Editorial: Student Success Fee forums fail students

Editorial: Student Success Fee forums fail students

by Staff

San Diego State students are in the midst of a historic decision. The problem is, most of them don’t realize it.

The recently proposed Student Success Fee is currently up for debate in information forums held twice daily. Students are invited to attend these as a part of an alternative consultation process. Those who attend the forums are given the opportunity to give their recommendations for whether or not the new fee should be implemented and at what price.

Unfortunately, because of low student turnout and a general lack of understanding from the student body regarding the purpose of the forums, they are not working as effectively as intended.

Because of this, The Aztec’s editorial board believes the alternative consultation process will fail to produce accurate results that reflect the wishes of the majority of the student body. We do not feel comfortable endorsing a particular decision regarding the Student Success Fee at this time, as we feel the lack of participation has left too many fellow Aztecs uninformed about something that could greatly impact their finances and academics. We ask the administration to extend the dates of these forums and mobilize every resource in its power to reach students and inform them of their right to be heard.

Although the idea to include students in the decision-making process may be respectable in theory, in reality it has come to no avail. The school administration has failed the student body in their efforts to promote the forums and thoroughly explain their purpose. As far as we are aware, their efforts to publicize the events have been limited to an advertisement in this publication, classroom announcements, a few small fliers and an announcement on SDSU NewsCenter. However, none of these tactics accurately explain the opportunity to offer feedback. Instead, the use of vague phrasing such as “We want your feedback,” which confuses the true significance of student feedback and that attendance is mandatory to vote on a fee that could change the future of the university. While it’s possible the administration has gone to further lengths to reach students, if we, the student journalists of the university, have failed to pick up on it, then it’s likely the insignificance of the attempts have also left many other students in the dark.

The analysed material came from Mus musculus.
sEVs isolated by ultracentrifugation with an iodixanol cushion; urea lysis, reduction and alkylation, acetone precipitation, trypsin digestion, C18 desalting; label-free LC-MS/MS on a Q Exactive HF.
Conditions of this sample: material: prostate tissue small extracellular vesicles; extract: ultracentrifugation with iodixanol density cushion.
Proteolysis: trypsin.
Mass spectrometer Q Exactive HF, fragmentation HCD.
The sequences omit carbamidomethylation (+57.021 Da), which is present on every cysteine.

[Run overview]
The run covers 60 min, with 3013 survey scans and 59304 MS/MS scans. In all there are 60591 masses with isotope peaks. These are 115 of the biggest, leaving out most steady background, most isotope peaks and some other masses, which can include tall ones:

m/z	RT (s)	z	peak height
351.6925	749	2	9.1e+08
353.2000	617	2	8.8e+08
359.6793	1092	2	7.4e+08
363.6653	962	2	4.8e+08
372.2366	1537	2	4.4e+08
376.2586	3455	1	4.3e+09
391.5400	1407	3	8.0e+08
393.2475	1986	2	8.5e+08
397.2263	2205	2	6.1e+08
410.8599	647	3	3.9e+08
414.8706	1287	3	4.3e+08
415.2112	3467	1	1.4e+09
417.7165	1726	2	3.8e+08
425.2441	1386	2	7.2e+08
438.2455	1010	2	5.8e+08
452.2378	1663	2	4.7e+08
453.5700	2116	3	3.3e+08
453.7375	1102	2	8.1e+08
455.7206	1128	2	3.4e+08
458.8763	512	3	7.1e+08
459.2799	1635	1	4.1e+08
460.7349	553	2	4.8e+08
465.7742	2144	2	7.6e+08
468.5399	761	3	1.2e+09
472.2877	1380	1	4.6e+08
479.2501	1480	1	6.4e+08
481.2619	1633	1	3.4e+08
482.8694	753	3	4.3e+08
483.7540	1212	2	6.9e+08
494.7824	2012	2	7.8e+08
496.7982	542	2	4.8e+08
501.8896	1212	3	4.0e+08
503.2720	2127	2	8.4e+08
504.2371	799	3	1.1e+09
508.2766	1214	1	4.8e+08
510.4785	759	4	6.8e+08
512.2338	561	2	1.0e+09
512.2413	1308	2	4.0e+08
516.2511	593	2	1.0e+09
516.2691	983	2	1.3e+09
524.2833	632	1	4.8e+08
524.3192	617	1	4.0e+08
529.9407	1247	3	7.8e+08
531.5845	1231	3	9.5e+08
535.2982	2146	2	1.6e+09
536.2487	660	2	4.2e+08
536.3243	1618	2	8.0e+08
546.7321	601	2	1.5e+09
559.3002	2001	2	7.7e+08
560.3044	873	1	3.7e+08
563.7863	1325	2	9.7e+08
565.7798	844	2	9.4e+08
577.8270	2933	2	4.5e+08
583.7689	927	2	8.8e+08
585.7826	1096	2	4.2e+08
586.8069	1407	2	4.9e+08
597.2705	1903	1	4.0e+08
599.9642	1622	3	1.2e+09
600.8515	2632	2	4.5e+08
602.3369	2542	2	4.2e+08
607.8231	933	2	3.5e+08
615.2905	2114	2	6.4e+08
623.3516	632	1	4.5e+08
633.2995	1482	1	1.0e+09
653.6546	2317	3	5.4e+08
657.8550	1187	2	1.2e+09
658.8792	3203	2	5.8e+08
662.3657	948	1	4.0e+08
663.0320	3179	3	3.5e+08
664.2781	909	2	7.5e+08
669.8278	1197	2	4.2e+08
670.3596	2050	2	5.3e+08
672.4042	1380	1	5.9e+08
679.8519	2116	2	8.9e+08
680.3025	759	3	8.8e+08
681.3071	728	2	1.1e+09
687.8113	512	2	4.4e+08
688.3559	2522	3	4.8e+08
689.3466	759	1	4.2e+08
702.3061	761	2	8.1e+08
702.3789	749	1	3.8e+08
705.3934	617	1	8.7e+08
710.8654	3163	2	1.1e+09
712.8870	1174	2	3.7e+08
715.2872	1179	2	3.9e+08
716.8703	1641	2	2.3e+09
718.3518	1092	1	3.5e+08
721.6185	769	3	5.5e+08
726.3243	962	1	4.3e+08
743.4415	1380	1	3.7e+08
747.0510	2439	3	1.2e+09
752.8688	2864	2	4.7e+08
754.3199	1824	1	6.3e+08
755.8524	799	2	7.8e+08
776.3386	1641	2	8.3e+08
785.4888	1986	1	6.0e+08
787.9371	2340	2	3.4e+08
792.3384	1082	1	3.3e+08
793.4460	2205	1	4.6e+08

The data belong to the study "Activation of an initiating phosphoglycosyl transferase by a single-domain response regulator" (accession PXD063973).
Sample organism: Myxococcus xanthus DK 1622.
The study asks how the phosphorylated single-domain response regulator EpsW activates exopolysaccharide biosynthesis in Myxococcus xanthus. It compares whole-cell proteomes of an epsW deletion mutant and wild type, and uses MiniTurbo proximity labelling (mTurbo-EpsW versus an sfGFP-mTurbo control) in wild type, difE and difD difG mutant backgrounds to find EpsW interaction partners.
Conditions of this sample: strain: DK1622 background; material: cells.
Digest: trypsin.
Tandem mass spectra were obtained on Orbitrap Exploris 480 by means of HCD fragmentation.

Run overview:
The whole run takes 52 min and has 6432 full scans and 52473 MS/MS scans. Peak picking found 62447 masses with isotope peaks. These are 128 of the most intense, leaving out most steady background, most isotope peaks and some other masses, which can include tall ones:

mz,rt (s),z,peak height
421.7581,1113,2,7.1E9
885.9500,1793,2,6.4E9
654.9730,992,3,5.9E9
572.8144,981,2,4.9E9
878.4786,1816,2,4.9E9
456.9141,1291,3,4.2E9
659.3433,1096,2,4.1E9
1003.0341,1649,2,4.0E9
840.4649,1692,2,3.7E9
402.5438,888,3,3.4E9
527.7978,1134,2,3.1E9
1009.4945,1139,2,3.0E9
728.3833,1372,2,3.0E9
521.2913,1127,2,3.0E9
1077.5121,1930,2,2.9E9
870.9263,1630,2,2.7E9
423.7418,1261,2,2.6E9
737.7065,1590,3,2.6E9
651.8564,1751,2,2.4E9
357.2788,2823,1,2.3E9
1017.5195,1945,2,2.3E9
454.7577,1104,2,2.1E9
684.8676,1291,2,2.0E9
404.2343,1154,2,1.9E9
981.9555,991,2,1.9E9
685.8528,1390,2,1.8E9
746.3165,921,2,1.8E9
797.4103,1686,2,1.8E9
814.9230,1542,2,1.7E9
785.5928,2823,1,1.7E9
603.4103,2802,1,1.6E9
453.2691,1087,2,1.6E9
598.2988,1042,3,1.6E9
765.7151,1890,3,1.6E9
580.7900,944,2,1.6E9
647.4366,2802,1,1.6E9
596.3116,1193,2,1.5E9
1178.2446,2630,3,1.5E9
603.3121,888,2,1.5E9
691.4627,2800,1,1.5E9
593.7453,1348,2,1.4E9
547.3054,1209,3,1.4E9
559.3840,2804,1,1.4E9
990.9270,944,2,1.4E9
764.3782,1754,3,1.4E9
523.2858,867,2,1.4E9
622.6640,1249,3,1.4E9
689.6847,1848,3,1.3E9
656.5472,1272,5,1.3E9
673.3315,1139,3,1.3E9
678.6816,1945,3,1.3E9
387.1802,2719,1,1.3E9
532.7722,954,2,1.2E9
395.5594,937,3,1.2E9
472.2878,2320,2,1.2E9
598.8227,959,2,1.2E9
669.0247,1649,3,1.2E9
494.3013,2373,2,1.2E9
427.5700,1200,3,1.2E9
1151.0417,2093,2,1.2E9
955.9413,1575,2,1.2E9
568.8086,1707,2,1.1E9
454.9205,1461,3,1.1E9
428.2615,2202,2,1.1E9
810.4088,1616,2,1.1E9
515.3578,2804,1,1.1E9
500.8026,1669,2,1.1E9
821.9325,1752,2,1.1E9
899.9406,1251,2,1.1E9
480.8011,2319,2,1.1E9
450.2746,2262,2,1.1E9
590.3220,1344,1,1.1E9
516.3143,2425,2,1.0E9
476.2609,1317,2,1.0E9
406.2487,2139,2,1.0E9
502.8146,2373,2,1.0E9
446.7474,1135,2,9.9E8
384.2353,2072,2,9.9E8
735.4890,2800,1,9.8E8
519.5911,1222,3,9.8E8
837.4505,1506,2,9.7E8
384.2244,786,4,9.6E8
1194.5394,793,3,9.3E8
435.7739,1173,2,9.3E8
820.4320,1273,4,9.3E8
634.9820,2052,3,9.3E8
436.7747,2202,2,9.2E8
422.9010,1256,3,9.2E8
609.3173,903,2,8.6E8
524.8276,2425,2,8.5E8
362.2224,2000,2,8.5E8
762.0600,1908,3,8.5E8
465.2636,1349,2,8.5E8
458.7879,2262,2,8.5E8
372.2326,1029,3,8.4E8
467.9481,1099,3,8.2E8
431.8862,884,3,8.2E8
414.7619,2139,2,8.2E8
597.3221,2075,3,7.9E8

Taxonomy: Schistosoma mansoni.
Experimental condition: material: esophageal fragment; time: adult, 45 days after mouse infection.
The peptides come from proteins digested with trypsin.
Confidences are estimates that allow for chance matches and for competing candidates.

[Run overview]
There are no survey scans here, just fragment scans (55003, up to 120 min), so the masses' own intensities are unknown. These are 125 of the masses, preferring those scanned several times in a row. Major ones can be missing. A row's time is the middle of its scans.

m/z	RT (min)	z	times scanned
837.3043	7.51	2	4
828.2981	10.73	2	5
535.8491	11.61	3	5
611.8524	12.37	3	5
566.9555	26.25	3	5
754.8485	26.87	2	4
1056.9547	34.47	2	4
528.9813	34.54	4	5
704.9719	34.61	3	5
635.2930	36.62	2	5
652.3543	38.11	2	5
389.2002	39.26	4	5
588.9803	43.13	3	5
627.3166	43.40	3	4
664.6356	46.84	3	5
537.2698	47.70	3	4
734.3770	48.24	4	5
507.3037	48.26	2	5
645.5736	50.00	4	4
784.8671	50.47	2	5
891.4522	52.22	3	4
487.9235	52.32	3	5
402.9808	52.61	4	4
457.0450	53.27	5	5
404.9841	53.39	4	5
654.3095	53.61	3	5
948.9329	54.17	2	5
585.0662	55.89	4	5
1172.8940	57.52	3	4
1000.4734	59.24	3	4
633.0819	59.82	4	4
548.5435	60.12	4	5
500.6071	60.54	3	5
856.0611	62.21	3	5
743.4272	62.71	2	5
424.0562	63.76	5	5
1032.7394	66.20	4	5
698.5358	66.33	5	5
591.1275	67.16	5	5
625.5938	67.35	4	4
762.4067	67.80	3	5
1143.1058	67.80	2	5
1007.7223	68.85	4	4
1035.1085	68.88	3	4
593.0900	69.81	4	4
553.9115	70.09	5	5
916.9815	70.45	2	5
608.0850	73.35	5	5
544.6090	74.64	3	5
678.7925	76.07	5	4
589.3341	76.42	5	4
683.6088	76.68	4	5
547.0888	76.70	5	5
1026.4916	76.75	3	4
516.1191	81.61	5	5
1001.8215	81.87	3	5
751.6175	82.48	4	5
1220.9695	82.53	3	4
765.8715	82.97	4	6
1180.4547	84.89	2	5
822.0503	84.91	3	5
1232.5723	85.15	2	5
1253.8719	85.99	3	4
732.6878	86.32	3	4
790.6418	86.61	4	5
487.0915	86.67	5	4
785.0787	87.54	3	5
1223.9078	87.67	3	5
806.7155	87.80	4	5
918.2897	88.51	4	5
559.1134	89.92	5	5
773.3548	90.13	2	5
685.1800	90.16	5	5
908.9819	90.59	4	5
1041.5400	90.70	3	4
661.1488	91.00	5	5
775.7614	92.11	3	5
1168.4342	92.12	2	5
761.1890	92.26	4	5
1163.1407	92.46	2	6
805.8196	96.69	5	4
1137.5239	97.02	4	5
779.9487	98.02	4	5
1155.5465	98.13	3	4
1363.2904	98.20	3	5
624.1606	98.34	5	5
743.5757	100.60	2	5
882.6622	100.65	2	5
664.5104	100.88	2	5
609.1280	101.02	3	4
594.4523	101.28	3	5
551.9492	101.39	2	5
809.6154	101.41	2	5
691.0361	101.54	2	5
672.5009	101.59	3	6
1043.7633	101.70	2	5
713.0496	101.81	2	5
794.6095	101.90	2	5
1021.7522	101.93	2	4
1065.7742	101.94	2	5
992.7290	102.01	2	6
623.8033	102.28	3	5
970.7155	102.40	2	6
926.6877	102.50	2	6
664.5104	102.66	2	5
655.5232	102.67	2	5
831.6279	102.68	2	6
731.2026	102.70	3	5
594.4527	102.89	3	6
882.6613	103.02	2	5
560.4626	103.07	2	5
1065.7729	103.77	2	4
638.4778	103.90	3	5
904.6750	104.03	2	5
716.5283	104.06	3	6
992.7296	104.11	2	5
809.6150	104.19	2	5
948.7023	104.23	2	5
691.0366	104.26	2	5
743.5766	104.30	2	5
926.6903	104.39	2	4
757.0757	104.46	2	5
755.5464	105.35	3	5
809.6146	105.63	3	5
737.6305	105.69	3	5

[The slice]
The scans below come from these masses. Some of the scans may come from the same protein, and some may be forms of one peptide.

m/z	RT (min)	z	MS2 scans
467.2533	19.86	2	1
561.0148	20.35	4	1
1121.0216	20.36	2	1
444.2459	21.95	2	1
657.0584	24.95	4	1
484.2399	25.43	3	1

Considering the powers of mass communication we have seen the administration put into effect time and time again to promote happenings on campus, it seems odd and frankly unreasonable that such strategies aren’t being put into play to inform students of an issue of this magnitude. Those in charge of this promotion have the power to send daily mass emails and text messages. There could be posters covering every surface of campus, professors could be making announcements in every class, representatives could be tabling every day. All of these options would cost the university little to nothing, while greatly increasing the likelihood that more students would at least understand their options and the decision before them.

At the forums, dialogue is encouraged and the presenters seem genuinely dedicated to making sure the attendees understand the implications and necessities of the fee. It’s a shame that the same attitude didn’t carry over to dedication to raising awareness for the forums and the issue to begin with.

If the university is serious about including students in the decision of what kind of financial burden they feel is suitable and feasible, it’s time to act on it. Simply offering inclusion means nothing without the proper implementation. If students are meant to be a part of the process, it’s the responsibility of the university to educate and inform them in as many ways as possible. Any differentiation fails the alternative consultation process and robs the student body of its opportunity to have a voice in the most important decision facing the university in a generation or more.

Photo by Monica Linzmeier, Photo Editor